The story might be compared with some works by such black writers as James Baldwin, Richard Wright, and Ralph Ellison, or any other writers who have written about the depression (e.g., John Steinbeck). The story could be compared to some stories by such naturalistic writers as Theodore Dreiser and Jack London who are also concerned with the free will versus determinism theme. An interesting comparison would be with F. Scott Fitzgerald, who wrote on the formative influence of money on the self. The idea that illusion is necessary for the survival of self in a harsh, predatory world is a central theme of modern American drama (Eugene O'Neill, Tennessee Williams, and Arthur Miller), and this story might be compared to the most important modern American plays. Bellow's depiction of women might be compared to that of other writers.

    Questions for Reading and Discussion/ Approaches to Writing

    1. (a) What is the purpose in the story of Grebe's supervisor Raynor? What is Bellow's attitude toward Raynor's cynical "wisdom"? Is concern for the individual anachronistic? For philosophical studies?

    (b) What is the purpose of the encounter with the Italian grocer who presents a hellish vision of the city with its chaotic masses of suffering humanity?

    (c) The old man Field offers this view of money--"Nothing is black where it shines and the only place you see black is where it ain't shining." Discuss. What do you think of the scheme for creating black millionaires? Why does Bellow include this scheme in the story?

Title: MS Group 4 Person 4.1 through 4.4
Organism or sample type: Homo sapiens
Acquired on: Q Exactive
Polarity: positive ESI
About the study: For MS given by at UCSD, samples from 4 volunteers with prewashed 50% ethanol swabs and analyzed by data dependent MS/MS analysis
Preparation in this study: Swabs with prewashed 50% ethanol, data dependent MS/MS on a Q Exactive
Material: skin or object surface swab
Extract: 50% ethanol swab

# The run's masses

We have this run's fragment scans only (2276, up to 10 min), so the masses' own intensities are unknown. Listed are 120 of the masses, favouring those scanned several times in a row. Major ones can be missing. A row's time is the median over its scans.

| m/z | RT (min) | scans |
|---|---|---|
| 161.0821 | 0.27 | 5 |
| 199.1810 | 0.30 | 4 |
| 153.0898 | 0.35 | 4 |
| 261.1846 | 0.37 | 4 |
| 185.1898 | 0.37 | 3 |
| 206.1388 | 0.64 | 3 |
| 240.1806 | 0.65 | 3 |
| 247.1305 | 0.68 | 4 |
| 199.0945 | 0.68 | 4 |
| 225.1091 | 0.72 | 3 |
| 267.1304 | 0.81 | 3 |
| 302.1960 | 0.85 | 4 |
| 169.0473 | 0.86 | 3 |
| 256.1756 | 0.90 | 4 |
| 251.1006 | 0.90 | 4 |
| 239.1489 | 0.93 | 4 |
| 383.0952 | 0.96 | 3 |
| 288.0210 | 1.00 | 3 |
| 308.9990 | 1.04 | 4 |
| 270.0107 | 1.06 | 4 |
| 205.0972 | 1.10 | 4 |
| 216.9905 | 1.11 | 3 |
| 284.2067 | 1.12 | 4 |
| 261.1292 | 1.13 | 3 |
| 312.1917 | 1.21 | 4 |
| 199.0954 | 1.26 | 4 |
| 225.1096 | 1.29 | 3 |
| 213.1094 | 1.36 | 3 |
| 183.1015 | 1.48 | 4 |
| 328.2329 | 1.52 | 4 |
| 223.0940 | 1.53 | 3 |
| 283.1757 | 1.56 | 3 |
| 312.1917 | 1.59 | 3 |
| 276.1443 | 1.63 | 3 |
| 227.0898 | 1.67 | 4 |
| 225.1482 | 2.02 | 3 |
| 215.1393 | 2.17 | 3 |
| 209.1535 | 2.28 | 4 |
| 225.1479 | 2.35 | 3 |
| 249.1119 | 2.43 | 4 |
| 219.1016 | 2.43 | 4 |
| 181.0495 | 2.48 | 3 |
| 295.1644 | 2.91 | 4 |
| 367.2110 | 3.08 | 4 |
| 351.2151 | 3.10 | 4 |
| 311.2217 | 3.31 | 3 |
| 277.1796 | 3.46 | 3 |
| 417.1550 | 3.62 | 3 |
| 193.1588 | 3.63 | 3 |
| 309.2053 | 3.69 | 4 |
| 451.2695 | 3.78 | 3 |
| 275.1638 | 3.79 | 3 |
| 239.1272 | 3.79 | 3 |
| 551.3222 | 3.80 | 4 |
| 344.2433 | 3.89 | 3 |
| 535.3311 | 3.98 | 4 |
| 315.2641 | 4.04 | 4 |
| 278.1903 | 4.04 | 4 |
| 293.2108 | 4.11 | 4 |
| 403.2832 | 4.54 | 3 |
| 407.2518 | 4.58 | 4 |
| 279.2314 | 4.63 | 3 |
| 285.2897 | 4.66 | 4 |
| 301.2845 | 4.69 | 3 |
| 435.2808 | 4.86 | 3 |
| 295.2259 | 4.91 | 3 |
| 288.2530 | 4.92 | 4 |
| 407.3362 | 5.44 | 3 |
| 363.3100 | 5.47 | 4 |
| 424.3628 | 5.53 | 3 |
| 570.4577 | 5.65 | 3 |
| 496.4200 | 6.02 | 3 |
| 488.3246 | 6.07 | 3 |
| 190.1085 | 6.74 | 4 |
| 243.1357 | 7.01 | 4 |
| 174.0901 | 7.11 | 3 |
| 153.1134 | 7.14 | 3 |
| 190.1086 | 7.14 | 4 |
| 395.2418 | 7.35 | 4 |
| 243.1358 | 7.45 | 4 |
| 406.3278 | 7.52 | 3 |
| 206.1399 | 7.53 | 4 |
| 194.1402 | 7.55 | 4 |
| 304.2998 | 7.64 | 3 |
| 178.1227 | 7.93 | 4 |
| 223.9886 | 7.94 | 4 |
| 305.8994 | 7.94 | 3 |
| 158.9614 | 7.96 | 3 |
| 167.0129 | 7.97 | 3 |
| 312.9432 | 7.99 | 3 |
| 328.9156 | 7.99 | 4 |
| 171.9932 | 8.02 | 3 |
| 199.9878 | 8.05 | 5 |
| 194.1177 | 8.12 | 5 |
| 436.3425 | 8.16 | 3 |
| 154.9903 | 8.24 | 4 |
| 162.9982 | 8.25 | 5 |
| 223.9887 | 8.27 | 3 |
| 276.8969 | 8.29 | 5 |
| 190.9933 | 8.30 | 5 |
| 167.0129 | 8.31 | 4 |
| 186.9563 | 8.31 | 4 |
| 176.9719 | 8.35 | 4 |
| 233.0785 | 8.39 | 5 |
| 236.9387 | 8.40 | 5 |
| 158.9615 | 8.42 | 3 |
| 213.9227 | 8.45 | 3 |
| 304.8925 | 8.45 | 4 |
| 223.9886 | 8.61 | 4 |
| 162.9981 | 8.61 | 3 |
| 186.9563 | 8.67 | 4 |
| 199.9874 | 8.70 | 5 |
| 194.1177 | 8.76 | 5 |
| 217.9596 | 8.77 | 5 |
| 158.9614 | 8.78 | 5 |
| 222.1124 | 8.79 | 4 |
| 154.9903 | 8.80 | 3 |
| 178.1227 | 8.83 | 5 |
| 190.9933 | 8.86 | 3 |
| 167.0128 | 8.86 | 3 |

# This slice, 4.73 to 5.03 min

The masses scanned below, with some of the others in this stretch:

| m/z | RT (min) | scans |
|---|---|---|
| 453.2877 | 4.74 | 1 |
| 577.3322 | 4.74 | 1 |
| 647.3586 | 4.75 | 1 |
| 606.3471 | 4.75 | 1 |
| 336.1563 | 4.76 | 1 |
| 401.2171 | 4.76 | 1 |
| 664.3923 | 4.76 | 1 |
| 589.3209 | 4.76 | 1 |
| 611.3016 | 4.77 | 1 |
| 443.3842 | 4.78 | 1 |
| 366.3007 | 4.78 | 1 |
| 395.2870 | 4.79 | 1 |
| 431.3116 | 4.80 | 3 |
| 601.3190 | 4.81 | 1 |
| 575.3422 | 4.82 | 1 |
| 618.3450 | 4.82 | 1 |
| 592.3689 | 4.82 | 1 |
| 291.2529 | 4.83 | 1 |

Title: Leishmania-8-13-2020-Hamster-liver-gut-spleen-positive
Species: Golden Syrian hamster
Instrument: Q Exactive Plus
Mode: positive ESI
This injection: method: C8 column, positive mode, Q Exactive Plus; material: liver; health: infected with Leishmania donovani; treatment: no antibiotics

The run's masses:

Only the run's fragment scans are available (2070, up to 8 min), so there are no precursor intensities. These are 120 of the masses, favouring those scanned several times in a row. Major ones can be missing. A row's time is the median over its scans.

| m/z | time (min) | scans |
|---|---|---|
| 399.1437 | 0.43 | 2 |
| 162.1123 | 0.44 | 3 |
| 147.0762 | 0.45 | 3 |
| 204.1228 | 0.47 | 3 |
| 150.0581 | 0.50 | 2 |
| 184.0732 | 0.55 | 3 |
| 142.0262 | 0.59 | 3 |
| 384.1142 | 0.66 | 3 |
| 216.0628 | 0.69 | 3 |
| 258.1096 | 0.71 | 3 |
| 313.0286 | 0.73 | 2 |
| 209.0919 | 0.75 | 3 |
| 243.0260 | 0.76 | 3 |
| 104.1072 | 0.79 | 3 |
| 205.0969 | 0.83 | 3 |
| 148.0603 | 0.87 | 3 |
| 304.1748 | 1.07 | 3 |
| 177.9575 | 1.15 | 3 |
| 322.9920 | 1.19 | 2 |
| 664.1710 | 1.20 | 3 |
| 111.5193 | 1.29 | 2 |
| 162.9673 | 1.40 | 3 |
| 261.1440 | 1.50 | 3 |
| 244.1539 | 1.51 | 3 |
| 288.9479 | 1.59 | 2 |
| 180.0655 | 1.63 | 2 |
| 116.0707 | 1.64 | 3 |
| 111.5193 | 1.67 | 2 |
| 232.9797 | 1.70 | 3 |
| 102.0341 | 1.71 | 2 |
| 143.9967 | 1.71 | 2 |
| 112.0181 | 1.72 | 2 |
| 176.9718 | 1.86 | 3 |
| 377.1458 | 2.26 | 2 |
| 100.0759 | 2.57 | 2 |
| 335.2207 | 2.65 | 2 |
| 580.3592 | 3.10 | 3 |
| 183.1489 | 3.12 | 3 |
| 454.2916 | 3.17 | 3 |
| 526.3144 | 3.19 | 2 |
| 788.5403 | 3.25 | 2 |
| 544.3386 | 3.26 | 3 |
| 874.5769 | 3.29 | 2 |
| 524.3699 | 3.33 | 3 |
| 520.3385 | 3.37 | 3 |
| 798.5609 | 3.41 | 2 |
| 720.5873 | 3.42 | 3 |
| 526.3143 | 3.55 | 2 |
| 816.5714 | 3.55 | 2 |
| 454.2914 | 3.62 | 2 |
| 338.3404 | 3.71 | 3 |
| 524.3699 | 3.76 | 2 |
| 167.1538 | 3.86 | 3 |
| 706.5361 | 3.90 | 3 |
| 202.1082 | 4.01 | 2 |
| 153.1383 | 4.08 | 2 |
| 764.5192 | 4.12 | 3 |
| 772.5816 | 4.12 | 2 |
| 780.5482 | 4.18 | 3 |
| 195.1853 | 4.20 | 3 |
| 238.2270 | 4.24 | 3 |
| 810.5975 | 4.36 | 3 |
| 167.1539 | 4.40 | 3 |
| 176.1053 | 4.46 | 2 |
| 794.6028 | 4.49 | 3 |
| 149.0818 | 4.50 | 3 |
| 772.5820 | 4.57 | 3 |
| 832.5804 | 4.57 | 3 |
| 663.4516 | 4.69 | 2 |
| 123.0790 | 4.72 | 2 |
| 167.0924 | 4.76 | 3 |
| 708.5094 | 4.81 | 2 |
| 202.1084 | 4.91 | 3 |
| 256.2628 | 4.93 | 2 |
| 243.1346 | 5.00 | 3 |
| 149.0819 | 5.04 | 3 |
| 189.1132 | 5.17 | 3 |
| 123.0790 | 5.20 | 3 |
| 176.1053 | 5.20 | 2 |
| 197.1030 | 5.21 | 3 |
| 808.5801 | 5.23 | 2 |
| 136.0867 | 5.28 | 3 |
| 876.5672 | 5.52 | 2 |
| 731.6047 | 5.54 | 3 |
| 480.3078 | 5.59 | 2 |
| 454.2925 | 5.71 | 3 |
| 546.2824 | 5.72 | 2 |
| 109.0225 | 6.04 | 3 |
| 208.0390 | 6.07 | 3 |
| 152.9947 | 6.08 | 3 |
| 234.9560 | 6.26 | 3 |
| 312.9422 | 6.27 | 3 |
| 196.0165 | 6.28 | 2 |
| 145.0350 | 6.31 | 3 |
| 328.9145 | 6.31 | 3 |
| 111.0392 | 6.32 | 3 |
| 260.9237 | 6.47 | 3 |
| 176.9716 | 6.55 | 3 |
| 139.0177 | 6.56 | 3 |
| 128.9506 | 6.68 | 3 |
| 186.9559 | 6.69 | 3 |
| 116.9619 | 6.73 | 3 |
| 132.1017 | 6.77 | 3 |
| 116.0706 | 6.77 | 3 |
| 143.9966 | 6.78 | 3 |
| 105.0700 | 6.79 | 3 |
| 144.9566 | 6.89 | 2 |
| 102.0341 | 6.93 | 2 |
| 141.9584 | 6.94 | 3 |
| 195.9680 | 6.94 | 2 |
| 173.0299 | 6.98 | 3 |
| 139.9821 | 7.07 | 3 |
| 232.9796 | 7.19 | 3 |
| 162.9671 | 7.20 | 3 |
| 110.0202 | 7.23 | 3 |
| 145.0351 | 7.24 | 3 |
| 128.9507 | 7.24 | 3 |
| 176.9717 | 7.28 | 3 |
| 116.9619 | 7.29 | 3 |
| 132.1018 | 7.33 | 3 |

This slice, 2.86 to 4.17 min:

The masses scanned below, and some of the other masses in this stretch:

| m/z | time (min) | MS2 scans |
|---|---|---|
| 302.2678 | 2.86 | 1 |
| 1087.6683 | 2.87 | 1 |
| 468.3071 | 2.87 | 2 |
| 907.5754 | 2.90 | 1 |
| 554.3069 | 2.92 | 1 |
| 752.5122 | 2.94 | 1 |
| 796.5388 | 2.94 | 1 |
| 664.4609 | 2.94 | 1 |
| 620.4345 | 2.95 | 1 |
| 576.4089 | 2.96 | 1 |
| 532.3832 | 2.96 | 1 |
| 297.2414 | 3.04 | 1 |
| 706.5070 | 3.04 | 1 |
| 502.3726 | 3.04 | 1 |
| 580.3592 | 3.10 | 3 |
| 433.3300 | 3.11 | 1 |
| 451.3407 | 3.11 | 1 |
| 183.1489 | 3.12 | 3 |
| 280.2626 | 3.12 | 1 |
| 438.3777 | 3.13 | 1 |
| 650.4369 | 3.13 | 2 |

(d) What is the purpose of the Staika incident in the story? Raynor sees her as embodying "the destructive force" that will "submerge everybody in time," including "nations and governments." In contrast, Grebe sees her as "the life force." Who is closer to the truth?

    (e) The word "sun" and sun imagery are repeated throughout the story. Discuss.

    2. (a) Discuss the theme of appearance versus reality.

    (b) Bellow ends the story with Grebe's encounter with the drunken, naked black woman, who may be another embodi- ment of the spirit of Staika. Why does Bellow conclude the story this way? Has Grebe failed or succeeded? Is he deceiving himself?

    (c) David Demarest comments: "Grebe's stubborn idealism is nothing less than the basic human need to construct the world according to intelligent, moral principles." Discuss.

    (d) Believing that "Looking for Mr. Green" needs to be seen "as one of the great short stories of our time," Eusebio Rodrigues argues that the Old Testament flavors it. This story is "a modern dramatization of Ecclesiastes." Discuss.


    Chavkin, Allan. "The Problem of Suffering in the Fiction of Saul Bellow." Comparative Literature Studies 21 (Summer 1984): 161-74.

    Demarest, David. "The Theme of Discontinuity in Saul Bellow's Fiction: 'Looking for Mr. Green' and 'A Father-to-be.' " Studies in Short Fiction 6 (Winter 1969): 175-86.

    Friedrich, Marianne M. Character and Narration in the Short Fiction of Saul Bellow. New York: Peter Lang, 1995, 47-57.

    Fuchs, Daniel. Saul Bellow: Vision and Revision. Durham: Duke University Press, 1984, 287-89.

    Kiernan, Robert F. Saul Bellow. New York: Continuum, 1988, 121-24.

    Opdahl, Keith Michael. The Novels of Saul Bellow. University Park: The Pennsylvania State University Press, 1967, 100-03.

    Rodrigues, Eusebio L. "Koheleth in Chicago: The Quest for the Real in 'Looking for Mr. Green.'" Studies in Short Fiction 11 (Fall 1974): 387-93.